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Partisan motivated reasoning and misinformation in the media: Is news from ideologically uncongenial sources more suspicious?

  • Katherine Clayton (a1), Jase Davis (a1), Kristen Hinckley (a1) and Yusaku Horiuchi (a1)


In recent years, concerns about misinformation in the media have skyrocketed. President Donald Trump has repeatedly claimed that various news outlets are disseminating ‘fake news’ for political purposes. But when the information contained in mainstream media news reports provides no clear clues about its truth value or any indication of a partisan slant, do people rely on the congeniality of the news outlet to judge whether the information is true or false? In a survey experiment, we presented partisans (Democrats and Republicans) and ideologues (liberals and conservatives) with a news article excerpt that varied by source shown (CNN, Fox News, or no source) and content (true or false information), and measured their perceived accuracy of the information contained in the article. Our results suggest that the participants do not blindly judge the content of articles based on the news source, regardless of their own partisanship and ideology. Contrary to prevailing views on the polarization and politicization of news outlets, as well as on voters' growing propensity to engage in ‘partisan motivated reasoning,’ source cues are not as important as the information itself for partisans on both sides of the aisle.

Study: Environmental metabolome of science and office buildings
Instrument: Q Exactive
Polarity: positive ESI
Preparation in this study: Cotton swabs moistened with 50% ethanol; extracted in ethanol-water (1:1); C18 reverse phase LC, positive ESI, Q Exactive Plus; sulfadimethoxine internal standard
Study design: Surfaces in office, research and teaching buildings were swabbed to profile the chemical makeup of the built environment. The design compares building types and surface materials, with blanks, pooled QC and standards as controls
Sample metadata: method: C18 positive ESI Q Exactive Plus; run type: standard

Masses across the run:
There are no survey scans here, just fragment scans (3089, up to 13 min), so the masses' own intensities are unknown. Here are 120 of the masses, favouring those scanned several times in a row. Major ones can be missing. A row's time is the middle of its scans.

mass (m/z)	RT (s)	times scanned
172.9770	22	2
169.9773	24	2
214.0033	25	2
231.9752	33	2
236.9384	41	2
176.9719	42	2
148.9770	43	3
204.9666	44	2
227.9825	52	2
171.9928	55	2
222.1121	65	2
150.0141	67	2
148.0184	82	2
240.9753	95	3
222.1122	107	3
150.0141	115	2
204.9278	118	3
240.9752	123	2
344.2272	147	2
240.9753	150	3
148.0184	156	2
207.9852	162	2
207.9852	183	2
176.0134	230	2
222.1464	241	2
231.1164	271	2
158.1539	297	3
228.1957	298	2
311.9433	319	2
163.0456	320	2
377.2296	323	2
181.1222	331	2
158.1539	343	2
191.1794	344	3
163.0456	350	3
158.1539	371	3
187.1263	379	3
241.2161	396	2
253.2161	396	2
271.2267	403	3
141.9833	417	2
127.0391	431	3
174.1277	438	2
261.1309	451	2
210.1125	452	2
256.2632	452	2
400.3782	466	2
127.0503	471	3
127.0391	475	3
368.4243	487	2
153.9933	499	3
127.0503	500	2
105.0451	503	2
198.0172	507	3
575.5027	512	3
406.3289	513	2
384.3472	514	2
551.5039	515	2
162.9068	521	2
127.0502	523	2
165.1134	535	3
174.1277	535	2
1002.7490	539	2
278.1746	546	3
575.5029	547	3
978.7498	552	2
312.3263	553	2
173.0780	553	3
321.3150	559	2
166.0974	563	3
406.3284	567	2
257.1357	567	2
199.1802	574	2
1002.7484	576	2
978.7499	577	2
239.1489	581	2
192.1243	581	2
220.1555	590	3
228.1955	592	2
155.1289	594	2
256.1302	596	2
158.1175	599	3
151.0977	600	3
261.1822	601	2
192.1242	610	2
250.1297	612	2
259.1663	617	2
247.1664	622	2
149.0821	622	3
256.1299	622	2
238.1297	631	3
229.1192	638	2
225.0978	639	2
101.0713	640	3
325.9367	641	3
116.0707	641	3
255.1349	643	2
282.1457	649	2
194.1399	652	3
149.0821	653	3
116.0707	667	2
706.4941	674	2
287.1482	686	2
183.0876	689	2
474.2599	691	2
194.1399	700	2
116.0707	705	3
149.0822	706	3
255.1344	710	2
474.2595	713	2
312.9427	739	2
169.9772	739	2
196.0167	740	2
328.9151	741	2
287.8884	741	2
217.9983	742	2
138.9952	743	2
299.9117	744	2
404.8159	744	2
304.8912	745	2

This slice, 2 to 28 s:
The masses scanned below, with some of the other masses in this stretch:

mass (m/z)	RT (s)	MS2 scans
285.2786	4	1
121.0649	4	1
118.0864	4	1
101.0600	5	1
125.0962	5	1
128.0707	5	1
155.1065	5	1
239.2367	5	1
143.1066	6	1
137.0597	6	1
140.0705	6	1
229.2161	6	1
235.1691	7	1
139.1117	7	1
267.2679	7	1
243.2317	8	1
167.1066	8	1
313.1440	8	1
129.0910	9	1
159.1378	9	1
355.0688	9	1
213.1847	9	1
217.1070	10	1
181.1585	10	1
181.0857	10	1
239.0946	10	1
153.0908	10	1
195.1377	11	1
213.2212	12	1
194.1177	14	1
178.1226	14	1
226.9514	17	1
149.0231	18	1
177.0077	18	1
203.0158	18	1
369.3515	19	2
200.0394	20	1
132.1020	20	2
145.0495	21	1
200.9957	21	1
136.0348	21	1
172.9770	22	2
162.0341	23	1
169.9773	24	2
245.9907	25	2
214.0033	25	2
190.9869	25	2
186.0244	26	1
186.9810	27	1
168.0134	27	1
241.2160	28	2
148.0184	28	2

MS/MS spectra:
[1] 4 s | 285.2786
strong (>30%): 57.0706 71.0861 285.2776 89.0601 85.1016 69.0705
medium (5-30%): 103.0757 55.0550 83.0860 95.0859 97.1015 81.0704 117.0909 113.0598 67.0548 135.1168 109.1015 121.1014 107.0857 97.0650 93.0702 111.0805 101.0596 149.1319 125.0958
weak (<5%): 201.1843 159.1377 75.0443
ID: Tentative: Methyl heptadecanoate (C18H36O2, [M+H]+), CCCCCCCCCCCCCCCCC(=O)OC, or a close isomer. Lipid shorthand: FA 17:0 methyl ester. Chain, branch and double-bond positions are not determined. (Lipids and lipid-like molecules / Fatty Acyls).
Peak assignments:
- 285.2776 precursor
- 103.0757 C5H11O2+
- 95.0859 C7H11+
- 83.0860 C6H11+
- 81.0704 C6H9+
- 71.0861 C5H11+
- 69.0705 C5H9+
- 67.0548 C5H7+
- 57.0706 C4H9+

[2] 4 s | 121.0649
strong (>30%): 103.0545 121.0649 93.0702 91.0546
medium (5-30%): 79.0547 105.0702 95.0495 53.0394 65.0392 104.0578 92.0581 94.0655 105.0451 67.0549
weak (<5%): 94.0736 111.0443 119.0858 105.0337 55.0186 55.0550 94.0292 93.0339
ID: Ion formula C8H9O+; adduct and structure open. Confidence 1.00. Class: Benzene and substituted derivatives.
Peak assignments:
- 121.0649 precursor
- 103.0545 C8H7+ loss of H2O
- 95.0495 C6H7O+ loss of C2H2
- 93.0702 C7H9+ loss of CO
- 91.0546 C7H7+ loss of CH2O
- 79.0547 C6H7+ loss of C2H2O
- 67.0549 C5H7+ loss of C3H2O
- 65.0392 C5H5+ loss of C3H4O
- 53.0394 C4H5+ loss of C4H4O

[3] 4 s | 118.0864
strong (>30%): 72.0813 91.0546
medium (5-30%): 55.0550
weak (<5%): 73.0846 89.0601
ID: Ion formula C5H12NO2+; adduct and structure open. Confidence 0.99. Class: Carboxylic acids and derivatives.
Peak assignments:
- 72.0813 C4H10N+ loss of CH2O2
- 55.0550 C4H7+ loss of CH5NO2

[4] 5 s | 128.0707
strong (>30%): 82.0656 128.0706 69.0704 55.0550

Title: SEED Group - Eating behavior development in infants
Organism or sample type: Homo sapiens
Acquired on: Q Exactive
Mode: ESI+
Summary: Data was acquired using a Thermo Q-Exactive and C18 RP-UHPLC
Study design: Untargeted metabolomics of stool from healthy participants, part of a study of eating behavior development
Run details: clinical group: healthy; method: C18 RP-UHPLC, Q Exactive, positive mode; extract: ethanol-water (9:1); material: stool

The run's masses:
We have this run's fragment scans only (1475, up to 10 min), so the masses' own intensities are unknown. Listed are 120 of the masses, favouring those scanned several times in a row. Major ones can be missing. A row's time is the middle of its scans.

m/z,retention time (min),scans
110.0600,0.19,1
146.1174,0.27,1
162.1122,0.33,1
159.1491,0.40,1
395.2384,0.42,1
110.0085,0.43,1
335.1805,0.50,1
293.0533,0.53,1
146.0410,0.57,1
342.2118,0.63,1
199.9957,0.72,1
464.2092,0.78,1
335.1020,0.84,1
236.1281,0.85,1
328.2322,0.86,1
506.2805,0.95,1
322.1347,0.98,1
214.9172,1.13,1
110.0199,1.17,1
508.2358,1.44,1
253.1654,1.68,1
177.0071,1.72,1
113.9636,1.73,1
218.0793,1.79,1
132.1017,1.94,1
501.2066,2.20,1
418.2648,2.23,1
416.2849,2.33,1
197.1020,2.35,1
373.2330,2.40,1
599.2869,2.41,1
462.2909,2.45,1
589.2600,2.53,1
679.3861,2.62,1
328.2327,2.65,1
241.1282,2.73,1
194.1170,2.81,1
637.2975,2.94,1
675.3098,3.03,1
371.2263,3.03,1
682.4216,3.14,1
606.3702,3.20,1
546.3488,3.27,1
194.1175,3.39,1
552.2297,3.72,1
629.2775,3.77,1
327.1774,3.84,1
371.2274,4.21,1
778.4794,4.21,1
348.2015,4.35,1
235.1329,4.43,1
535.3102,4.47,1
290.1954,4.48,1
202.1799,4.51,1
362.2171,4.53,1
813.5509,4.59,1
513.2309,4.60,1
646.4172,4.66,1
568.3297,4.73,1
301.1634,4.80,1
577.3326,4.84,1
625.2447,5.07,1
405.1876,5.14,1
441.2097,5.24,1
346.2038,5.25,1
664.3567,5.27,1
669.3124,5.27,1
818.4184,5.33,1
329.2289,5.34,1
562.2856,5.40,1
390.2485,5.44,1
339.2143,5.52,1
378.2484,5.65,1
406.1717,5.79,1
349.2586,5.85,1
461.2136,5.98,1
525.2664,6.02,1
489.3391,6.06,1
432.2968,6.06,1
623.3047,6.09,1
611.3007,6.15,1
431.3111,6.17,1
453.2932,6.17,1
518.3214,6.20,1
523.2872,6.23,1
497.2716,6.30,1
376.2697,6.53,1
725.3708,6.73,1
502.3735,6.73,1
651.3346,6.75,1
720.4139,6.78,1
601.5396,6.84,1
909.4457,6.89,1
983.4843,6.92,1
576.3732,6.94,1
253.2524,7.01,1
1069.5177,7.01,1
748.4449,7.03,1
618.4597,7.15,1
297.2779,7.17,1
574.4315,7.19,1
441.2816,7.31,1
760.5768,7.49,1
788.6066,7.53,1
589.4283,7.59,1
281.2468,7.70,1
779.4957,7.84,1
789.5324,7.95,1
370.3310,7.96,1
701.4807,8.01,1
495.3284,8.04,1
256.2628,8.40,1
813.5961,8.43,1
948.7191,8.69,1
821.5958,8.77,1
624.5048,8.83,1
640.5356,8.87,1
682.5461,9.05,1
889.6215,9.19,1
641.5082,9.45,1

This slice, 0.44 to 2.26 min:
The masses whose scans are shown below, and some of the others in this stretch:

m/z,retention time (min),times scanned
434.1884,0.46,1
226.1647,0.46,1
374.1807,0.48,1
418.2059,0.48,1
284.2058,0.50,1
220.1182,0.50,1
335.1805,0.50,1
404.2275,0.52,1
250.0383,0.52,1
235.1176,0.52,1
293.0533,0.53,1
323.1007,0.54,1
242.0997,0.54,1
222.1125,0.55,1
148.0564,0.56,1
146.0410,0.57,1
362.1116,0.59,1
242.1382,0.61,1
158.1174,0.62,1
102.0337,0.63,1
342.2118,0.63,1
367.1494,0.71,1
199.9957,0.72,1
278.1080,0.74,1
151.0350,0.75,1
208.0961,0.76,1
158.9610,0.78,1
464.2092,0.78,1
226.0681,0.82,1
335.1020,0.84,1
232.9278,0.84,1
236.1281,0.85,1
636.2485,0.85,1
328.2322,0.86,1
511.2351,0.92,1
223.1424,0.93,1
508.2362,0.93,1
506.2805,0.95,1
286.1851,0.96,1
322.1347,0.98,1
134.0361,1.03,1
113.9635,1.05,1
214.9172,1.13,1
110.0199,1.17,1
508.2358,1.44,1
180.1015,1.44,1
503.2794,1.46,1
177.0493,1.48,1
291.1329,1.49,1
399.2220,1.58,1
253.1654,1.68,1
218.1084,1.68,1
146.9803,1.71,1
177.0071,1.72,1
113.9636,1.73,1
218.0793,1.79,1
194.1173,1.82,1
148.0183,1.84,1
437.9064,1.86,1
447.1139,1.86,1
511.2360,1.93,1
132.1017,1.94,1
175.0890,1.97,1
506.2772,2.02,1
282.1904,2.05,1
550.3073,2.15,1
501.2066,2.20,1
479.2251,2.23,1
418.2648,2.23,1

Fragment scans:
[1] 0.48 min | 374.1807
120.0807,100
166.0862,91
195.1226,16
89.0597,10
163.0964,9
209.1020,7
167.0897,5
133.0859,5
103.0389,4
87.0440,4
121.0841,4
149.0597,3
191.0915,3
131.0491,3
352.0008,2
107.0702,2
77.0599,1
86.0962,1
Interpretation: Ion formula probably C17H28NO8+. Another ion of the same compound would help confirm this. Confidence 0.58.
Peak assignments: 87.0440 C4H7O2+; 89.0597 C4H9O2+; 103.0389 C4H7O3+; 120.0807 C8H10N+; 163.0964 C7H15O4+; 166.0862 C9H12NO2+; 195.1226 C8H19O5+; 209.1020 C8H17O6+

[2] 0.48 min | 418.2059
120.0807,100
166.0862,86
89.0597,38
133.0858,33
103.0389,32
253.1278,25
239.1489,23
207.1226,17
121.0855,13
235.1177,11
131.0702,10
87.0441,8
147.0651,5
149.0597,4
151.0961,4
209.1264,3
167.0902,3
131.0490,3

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An earlier version of this paper was presented at the 2017 Political Psychology APSA Pre-Conference, 30 August 2017, at the University of California, Berkeley. We thank John Carey, D.J. Flynn, Jamie Druckman, Brendan Nyhan, Joanne Miller, and Sean Westwood for useful comments.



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Supplementary materials

Clayton et al. Dataset

Supplementary materials

Clayton et al. supplementary material
Clayton et al. supplementary material 1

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